Equipped with the insights offered by such tools, and provided they understand how to interpret them, line-managers can be much more effective in removing barriers inhibiting ‘drive’, extinguishing self-limiting beliefs and preventing an individual’s potential from being stifled.
Our experts’ views:
a) Often, highly ambitious / driven talent will proactively break down barriers to further their careers – these types of individuals won’t typically stay in an organisation where there is a lack of opportunity, so it’s important to make leadership opportunities visible to those with the potential to fulfil them
b) Highlight internal success stories openly in your organisation – ambitious people will aspire to mirror others’ achievements.
It is clearly critical to understand exactly what you are looking to measure / benchmark, how this ties into your business objectives and what you are going to do with the insights once captured. Often in the sourcing process, experience is put ahead of behavioural evidence and intrinsic characteristics even though past experience in isolation is one of the least reliable predictors of future performance. So it’s important to develop a thorough understanding of ‘what good looks like in your business’ and develop your strategy and tools from there – candidates can develop behaviour and acquire many types of experience, but cannot change their intellectual ‘horsepower’, for example.
Recommendations from the experts:- Psychometric Suppliers / Insight Consultancies attendees had used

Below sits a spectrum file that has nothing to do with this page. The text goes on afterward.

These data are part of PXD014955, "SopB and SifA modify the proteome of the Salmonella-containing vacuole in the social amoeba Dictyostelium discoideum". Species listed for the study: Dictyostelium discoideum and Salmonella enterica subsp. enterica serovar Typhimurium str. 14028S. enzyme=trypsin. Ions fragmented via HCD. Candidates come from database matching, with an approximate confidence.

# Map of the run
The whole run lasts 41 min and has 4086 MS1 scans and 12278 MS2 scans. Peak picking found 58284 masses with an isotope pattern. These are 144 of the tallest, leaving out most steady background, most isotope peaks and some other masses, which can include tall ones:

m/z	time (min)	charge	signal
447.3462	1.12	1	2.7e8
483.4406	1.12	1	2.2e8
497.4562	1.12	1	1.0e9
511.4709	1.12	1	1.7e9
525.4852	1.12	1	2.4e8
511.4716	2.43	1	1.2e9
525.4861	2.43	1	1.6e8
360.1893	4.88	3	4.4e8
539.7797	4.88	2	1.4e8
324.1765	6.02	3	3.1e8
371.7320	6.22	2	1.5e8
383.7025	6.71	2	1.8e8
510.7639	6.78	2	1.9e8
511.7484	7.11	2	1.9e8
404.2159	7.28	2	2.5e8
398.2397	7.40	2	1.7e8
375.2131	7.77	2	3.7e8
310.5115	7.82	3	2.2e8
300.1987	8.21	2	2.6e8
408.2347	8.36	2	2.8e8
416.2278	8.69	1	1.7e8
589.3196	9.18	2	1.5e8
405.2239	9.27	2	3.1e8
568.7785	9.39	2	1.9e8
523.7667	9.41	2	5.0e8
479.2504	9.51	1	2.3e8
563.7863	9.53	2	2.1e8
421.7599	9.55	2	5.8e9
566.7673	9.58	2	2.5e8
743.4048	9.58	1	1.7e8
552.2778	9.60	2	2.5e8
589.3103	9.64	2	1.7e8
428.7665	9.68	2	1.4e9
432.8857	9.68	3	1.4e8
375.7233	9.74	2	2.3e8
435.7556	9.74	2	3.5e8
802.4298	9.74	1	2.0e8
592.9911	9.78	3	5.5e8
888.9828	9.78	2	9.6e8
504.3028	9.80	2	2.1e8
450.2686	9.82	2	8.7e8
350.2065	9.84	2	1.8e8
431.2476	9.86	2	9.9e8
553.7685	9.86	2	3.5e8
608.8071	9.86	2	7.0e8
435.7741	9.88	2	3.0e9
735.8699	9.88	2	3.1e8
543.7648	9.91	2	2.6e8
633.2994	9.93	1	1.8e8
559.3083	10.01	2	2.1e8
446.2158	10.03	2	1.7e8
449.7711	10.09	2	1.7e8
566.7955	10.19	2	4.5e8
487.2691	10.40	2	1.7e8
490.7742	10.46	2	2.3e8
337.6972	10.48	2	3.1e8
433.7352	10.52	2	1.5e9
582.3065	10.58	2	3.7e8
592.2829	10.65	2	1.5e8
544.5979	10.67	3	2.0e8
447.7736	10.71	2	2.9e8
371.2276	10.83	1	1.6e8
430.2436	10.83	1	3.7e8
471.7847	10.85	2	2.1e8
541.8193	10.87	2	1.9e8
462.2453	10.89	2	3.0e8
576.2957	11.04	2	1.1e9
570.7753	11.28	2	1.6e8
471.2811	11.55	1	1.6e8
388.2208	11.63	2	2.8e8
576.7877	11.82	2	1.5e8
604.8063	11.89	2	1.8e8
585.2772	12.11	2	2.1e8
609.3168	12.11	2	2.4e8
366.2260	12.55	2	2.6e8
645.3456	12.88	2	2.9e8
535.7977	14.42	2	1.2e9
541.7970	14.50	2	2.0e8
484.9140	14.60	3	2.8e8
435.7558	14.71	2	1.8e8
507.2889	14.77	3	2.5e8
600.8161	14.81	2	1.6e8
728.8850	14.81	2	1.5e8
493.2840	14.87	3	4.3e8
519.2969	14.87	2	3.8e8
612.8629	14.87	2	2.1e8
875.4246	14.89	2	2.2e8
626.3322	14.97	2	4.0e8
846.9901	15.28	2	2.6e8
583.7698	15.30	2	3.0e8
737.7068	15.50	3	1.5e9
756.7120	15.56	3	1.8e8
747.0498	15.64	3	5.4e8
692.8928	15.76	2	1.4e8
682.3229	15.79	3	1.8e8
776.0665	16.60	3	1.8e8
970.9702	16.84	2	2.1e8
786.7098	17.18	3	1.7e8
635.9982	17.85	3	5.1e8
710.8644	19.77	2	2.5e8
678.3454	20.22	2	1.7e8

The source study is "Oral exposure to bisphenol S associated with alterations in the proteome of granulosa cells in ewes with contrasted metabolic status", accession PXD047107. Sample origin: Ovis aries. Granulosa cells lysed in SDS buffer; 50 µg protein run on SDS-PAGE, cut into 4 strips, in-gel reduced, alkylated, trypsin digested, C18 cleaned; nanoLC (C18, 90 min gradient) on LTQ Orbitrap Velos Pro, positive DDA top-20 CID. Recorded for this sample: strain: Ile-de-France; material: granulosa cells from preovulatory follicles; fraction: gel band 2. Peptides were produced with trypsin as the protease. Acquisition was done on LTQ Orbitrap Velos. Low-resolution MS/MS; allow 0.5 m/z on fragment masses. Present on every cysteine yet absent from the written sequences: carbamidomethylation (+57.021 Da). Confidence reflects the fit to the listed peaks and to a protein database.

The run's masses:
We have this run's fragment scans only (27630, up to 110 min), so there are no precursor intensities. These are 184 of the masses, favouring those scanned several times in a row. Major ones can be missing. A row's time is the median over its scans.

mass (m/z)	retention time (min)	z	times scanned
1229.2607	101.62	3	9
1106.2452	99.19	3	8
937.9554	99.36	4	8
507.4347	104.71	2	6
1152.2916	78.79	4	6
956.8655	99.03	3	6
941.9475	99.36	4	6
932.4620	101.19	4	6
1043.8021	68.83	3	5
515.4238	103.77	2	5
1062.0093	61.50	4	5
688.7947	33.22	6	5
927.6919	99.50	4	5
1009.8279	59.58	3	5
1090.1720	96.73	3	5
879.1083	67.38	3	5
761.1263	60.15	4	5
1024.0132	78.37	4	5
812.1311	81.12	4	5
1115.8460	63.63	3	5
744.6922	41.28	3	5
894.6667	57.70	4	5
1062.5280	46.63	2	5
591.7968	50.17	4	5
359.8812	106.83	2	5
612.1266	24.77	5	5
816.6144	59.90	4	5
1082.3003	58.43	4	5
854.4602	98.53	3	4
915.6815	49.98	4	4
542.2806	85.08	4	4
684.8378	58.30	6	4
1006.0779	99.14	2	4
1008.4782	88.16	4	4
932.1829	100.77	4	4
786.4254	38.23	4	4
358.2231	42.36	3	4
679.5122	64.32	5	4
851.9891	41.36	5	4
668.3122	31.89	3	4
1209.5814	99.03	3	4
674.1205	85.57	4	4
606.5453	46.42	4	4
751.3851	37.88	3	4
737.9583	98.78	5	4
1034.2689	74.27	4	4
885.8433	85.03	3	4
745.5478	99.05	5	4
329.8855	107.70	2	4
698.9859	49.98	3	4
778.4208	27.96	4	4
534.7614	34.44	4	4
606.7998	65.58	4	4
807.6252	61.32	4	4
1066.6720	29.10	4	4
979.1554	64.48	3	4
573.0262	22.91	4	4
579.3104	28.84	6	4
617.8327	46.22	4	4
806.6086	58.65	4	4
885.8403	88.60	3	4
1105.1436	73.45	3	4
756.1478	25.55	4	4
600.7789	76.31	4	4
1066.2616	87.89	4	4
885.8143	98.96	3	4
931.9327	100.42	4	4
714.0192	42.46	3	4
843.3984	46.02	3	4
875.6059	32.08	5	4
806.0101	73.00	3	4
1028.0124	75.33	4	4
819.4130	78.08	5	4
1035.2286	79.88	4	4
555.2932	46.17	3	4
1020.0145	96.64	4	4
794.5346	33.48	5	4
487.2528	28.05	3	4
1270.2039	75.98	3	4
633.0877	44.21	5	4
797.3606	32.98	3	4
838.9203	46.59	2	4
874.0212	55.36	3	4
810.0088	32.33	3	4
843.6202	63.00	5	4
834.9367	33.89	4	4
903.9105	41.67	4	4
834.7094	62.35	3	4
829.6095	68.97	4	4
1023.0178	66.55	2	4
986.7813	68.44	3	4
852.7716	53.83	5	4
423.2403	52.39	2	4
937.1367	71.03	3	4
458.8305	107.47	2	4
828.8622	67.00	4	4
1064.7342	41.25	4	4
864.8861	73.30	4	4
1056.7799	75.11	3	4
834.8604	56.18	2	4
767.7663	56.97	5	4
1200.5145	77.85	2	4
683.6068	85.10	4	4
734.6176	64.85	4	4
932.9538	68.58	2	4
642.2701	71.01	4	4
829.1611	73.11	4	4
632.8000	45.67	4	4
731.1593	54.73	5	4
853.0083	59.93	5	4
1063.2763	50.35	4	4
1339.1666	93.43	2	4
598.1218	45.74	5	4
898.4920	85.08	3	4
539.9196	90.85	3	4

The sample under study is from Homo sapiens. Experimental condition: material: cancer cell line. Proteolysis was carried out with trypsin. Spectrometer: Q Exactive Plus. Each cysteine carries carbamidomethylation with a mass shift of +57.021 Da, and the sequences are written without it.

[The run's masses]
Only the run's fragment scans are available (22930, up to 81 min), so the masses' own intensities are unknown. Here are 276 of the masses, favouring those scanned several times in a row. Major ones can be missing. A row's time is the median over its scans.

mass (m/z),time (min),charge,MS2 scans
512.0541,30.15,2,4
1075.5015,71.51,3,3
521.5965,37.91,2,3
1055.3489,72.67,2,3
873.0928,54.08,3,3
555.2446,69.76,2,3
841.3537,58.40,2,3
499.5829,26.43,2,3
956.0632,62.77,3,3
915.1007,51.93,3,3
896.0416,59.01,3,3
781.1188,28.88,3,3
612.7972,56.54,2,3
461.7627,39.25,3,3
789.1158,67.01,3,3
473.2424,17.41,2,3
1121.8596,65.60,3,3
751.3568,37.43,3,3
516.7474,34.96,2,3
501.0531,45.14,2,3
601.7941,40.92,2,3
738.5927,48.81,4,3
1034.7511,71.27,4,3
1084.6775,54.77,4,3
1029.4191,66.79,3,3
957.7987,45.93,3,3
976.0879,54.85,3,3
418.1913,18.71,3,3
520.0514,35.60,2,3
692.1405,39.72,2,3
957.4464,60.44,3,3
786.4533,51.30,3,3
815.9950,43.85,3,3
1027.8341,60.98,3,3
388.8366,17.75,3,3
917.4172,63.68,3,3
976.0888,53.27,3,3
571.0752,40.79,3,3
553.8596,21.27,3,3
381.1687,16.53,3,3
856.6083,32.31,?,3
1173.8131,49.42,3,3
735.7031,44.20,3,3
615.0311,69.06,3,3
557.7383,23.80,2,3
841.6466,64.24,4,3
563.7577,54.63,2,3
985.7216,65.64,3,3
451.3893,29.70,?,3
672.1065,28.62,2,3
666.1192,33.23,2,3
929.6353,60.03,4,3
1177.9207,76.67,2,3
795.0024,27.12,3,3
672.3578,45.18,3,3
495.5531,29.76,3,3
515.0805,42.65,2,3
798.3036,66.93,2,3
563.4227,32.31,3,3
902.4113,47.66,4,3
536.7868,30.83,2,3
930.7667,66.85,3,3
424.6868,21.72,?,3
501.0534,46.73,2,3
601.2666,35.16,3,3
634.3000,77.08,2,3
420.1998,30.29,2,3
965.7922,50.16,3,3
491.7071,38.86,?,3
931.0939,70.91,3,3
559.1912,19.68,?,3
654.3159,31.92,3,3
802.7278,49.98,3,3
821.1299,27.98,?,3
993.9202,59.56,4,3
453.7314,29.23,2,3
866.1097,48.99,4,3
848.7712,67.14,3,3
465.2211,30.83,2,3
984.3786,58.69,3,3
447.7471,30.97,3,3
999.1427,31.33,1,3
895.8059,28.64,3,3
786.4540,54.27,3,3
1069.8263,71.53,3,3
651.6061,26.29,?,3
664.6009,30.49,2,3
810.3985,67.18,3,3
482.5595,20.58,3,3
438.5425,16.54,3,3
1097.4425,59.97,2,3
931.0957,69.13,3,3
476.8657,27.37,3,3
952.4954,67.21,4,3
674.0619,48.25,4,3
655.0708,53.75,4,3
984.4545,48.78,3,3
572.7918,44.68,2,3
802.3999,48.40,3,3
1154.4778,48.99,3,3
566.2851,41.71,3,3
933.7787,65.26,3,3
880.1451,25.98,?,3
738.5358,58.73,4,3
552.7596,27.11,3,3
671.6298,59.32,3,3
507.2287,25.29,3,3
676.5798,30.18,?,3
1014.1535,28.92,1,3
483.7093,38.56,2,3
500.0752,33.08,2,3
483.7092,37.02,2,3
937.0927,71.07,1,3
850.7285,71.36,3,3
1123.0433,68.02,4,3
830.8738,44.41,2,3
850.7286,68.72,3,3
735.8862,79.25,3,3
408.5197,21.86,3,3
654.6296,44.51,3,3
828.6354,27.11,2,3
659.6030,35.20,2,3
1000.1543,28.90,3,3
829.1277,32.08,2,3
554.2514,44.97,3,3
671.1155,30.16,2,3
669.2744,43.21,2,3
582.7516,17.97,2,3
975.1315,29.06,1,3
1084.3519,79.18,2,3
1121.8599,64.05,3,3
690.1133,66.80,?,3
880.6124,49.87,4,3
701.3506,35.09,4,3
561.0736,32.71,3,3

a) Thomas International
b) Chemistry Group (Solving complex people challenges)
c) Hogan (Senior Talent à identifying values, derailing behaviours etc.)
d) Saville (Bespoke wave profiling based on personal values)
e) Table Group (Identification tool – highlight dysfunctional teams)
Talent identification needs to be a proactive process embedded into organisational behaviour. Talent professionals need to develop strategies to embed the process in the mind-set, language and ways of working of the rest of the business. A critical component is to create senior management engagement and powerful advocacy; and yet the paradox remains that whilst everyone recognises the strategic importance of this issue, few businesses (and their leaders) seem to be fully and consistently engaged in the process.
A final thought is that a highly desirable type of employee is the one that has returned to an organisation after spending some time externally in the market place? These individuals have been able to gain critical insight into other businesses, whilst maintaining the initial organisational attraction and loyalty to return. Maintaining relationships with ‘talent alumni’ might be as important as the relationships we look to build internally…
- It’s essential to organisational health to encourage managers to identify and release their top talent – they are not the property of the department they are situated in
- Psychometric and behavioural profiling tools can help organisations and line mangers to understand the intrinsic and extrinsic factors contributing to great performance in your organisation, and ensure that coaching conversations are focused on things that resonate with employees and that they can do something about!
- Encourage talent to make themselves more visible within their organisation; and create channels for them to do so.
- Create and publicise internal stories reflecting high-profile talent successes to encourage others to mirror displayed behaviour
- Target managers with objectives to develop talent within their teams; measure their progress and integrate the measurement into performance evaluation.
- Challenge line-managers to unlock internal barriers facing talent to help enhance their potential
- Try not to over-complicate the talent identification process with regimented procedures at the expense of regular conversational meetings
- Try head-hunting within your organisation – it might just save you a fortune in agency fees!
- Business casing is critical to senior management engagement – and the consensus seems to be ‘could do better’